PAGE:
‘He runs just about everything’: The story of ‘DB’, the assistant who has been a rock for the Pacers since the ’90s
by Scott Agness
Pacers center Myles Turner was walking around the team hotel in Portland. He made his way down the hall to the elevator, ready to return to his room.
As he arrived, the doors opened and coming off the elevator appeared to be assistant coach Dan Burke.
Or was it?
“He has a twin brother and it messed me up,” Turner said. “They walk the same, talk the same; same antics, everything. And then I see him come off the elevator and it just like mind-fucked me, for lack of a better word. It was weird.”
Assistant coach Popeye Jones easily recalled the first time he learned of Dan’s twin brother.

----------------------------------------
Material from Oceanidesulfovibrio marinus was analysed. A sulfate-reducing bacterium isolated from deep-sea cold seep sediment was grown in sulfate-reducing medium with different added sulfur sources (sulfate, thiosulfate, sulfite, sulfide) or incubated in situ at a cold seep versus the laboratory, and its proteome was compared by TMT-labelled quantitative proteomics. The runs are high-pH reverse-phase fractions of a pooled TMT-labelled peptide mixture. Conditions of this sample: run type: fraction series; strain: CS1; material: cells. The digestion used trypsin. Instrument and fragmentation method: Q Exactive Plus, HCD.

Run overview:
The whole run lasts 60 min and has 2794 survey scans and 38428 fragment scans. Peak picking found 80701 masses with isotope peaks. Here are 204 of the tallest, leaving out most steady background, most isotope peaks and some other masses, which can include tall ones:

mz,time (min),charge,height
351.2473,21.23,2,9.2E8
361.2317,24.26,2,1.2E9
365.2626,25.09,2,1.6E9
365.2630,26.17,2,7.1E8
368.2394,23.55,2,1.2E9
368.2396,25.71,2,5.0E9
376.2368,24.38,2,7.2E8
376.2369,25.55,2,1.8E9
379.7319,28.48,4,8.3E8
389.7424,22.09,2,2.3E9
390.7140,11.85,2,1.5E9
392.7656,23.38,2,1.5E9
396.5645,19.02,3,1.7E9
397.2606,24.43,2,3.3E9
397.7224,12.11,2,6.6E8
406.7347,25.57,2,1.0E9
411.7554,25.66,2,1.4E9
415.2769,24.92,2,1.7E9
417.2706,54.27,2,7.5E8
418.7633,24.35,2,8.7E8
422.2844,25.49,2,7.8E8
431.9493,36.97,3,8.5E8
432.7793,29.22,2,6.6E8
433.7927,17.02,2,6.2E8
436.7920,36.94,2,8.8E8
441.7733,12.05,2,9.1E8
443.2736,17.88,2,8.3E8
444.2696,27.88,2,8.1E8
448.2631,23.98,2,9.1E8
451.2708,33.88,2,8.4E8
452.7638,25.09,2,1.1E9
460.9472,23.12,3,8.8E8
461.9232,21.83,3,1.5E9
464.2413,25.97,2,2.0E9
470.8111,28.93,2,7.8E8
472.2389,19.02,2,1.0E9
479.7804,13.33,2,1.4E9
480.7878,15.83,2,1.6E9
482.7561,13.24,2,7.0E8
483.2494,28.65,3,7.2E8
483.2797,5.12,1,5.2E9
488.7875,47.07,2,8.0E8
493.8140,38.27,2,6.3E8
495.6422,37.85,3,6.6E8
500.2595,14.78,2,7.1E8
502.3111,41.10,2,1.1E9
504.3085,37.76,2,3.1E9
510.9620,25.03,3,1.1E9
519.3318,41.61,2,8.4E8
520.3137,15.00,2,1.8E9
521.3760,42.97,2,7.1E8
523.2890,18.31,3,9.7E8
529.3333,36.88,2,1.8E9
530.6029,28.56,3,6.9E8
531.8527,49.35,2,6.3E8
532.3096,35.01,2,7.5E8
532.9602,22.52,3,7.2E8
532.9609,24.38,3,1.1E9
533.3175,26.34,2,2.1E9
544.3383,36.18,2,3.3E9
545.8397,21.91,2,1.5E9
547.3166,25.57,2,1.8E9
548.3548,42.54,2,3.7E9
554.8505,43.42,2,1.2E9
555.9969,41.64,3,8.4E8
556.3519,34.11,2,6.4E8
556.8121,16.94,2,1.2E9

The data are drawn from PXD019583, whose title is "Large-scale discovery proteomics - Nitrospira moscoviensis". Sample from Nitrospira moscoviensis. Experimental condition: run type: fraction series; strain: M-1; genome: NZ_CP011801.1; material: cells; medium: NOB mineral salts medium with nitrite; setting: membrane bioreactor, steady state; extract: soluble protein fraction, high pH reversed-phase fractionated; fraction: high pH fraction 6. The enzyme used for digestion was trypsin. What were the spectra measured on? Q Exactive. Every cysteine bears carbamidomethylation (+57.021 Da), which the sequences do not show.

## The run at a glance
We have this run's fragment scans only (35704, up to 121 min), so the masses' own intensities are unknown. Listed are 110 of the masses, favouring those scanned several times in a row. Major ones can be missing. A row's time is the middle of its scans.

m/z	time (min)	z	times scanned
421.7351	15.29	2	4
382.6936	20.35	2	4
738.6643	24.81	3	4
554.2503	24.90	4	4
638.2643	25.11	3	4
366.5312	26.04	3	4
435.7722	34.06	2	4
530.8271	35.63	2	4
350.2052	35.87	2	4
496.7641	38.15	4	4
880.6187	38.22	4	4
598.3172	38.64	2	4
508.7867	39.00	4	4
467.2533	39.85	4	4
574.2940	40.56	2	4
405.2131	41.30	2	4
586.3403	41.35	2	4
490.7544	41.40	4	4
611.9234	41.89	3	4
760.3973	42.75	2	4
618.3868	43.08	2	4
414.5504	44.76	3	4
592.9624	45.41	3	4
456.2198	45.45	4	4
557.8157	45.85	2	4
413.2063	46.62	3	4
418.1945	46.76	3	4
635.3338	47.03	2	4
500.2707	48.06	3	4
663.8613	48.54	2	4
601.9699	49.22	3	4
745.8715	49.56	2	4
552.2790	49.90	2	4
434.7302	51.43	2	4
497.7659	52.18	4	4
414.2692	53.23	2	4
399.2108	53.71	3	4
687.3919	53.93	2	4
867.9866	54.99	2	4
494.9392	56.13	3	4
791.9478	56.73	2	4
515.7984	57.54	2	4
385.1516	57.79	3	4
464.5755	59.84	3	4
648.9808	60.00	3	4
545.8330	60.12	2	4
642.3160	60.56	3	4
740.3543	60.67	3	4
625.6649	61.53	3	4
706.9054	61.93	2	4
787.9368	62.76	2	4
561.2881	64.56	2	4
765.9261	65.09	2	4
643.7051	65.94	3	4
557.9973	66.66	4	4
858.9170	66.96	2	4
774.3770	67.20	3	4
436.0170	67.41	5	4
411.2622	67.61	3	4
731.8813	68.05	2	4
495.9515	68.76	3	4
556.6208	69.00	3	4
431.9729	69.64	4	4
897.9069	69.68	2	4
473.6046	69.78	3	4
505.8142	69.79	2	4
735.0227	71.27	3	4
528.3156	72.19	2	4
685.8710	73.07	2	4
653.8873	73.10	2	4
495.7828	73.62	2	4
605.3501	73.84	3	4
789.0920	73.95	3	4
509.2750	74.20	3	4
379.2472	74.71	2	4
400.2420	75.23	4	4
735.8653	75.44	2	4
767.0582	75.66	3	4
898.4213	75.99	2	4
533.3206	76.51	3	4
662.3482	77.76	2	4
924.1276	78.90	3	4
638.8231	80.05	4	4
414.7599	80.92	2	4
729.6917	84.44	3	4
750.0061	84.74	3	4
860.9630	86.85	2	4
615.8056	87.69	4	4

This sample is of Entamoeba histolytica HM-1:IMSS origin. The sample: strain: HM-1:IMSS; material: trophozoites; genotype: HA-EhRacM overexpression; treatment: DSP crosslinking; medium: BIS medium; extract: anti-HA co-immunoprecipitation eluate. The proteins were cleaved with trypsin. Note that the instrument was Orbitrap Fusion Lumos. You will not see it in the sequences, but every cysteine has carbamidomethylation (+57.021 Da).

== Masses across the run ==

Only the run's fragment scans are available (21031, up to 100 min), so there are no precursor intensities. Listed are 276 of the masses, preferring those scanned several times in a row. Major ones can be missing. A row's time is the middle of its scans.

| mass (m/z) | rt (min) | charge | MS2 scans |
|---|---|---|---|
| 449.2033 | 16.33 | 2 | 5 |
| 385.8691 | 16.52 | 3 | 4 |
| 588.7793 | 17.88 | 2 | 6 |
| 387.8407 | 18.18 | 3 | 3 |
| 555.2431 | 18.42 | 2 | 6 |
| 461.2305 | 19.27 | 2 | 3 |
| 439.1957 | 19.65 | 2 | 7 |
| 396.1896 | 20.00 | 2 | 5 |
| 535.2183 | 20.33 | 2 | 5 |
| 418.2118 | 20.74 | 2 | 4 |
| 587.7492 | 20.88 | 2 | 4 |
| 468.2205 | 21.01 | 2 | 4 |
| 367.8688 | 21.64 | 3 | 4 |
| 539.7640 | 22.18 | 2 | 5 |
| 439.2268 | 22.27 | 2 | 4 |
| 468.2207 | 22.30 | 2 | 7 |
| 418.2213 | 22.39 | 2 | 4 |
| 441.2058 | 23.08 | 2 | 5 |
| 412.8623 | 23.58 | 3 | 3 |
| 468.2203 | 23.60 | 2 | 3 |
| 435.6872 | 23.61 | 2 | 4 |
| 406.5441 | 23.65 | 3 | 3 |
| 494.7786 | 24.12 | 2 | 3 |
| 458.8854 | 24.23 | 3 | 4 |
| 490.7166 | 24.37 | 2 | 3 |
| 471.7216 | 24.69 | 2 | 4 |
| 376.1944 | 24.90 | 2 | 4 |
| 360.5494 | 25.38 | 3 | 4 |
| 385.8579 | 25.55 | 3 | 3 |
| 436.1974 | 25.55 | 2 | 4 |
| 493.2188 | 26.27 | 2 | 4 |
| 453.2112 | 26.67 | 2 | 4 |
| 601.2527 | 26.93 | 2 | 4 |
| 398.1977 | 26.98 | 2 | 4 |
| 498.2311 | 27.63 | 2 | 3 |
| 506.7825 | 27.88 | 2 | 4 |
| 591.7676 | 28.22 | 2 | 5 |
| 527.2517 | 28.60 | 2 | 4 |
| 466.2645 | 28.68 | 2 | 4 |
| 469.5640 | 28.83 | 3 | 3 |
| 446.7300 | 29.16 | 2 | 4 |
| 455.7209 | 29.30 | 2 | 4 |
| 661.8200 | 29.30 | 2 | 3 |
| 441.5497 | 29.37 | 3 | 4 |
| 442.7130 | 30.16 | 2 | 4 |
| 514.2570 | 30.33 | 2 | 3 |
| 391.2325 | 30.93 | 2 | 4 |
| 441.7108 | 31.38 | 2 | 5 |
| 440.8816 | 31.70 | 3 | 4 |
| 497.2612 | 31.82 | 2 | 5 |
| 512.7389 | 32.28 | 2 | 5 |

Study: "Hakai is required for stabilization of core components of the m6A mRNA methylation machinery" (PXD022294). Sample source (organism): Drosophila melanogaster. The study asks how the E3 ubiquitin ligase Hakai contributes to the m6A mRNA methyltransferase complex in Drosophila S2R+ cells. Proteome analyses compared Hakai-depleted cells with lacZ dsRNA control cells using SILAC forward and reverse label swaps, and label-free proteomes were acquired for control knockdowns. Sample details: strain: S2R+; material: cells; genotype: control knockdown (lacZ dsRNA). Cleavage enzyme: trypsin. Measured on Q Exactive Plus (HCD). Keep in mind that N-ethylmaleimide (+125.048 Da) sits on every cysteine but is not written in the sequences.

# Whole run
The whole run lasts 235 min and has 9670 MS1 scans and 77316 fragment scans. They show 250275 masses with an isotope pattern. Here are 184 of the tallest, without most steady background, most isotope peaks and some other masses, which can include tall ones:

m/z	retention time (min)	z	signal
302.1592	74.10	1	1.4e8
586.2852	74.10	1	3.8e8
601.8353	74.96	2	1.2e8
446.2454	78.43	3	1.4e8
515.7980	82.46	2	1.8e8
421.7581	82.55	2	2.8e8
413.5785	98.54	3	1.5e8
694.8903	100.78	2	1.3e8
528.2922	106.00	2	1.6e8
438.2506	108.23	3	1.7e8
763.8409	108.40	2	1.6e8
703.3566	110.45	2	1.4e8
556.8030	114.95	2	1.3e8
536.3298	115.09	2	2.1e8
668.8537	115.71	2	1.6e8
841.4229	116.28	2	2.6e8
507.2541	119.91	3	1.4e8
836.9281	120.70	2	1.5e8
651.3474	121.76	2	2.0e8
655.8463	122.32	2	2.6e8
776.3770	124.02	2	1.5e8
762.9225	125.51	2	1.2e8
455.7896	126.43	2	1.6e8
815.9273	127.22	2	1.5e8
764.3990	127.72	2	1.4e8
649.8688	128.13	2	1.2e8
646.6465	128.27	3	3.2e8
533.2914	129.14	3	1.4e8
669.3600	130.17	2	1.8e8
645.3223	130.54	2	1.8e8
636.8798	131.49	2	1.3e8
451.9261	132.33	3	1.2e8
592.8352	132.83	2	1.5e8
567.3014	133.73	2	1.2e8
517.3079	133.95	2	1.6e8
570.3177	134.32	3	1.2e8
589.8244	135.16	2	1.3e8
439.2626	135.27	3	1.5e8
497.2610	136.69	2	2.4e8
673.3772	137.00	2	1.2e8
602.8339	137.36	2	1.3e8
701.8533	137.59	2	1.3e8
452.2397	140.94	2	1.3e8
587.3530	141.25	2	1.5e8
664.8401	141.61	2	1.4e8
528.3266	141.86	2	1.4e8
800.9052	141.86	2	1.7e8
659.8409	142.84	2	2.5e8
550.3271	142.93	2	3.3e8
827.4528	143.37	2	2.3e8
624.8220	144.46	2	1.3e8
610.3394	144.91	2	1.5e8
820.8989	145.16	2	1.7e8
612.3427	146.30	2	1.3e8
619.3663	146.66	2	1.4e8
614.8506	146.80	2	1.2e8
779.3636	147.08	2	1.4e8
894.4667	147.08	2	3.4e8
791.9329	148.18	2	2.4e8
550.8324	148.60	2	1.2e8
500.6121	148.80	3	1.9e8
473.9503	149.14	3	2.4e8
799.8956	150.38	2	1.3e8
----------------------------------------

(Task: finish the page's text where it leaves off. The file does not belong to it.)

“It was after the game in Washington. We were playing the Wizards and I was walking out to the bus and I was like ‘Oh my gosh.’ You know how Dan Burke is, at the time he didn’t tell me he had a twin. I had no idea. I was like, ‘There’s two of you guys?'”
Burke was born in Lynwood, CA, and grew up in Sherwood, OR., about 30 minutes south west of Portland. So when the Pacers make their annual visit to Portland and the Moda Center, he needs at least 30 tickets. Burke attended Portland State and then returned home for almost a decade before he received an opportunity in the NBA, where he’s worked in some capacity since 1985.
“Well, he’s an asshole,” Turner, the longest-tenured player who has been in Indy since 2015, says affectionately as he laughs. “No, I love DB. You can tell he really cares about the game. He puts everything into the game, on and off the floor. Anything that’s basketball related, you can go to him out of all our coaches and that’s how it’s always been.
“I think DB is like the rock of the organization. A lot of guys lean on him.”
This is Dan Burke — an integral part of the Pacers basketball staff since 1997. The man who has remained with the organization through five coaching changes and who Larry Bird once referred to as his top free agent in 2016.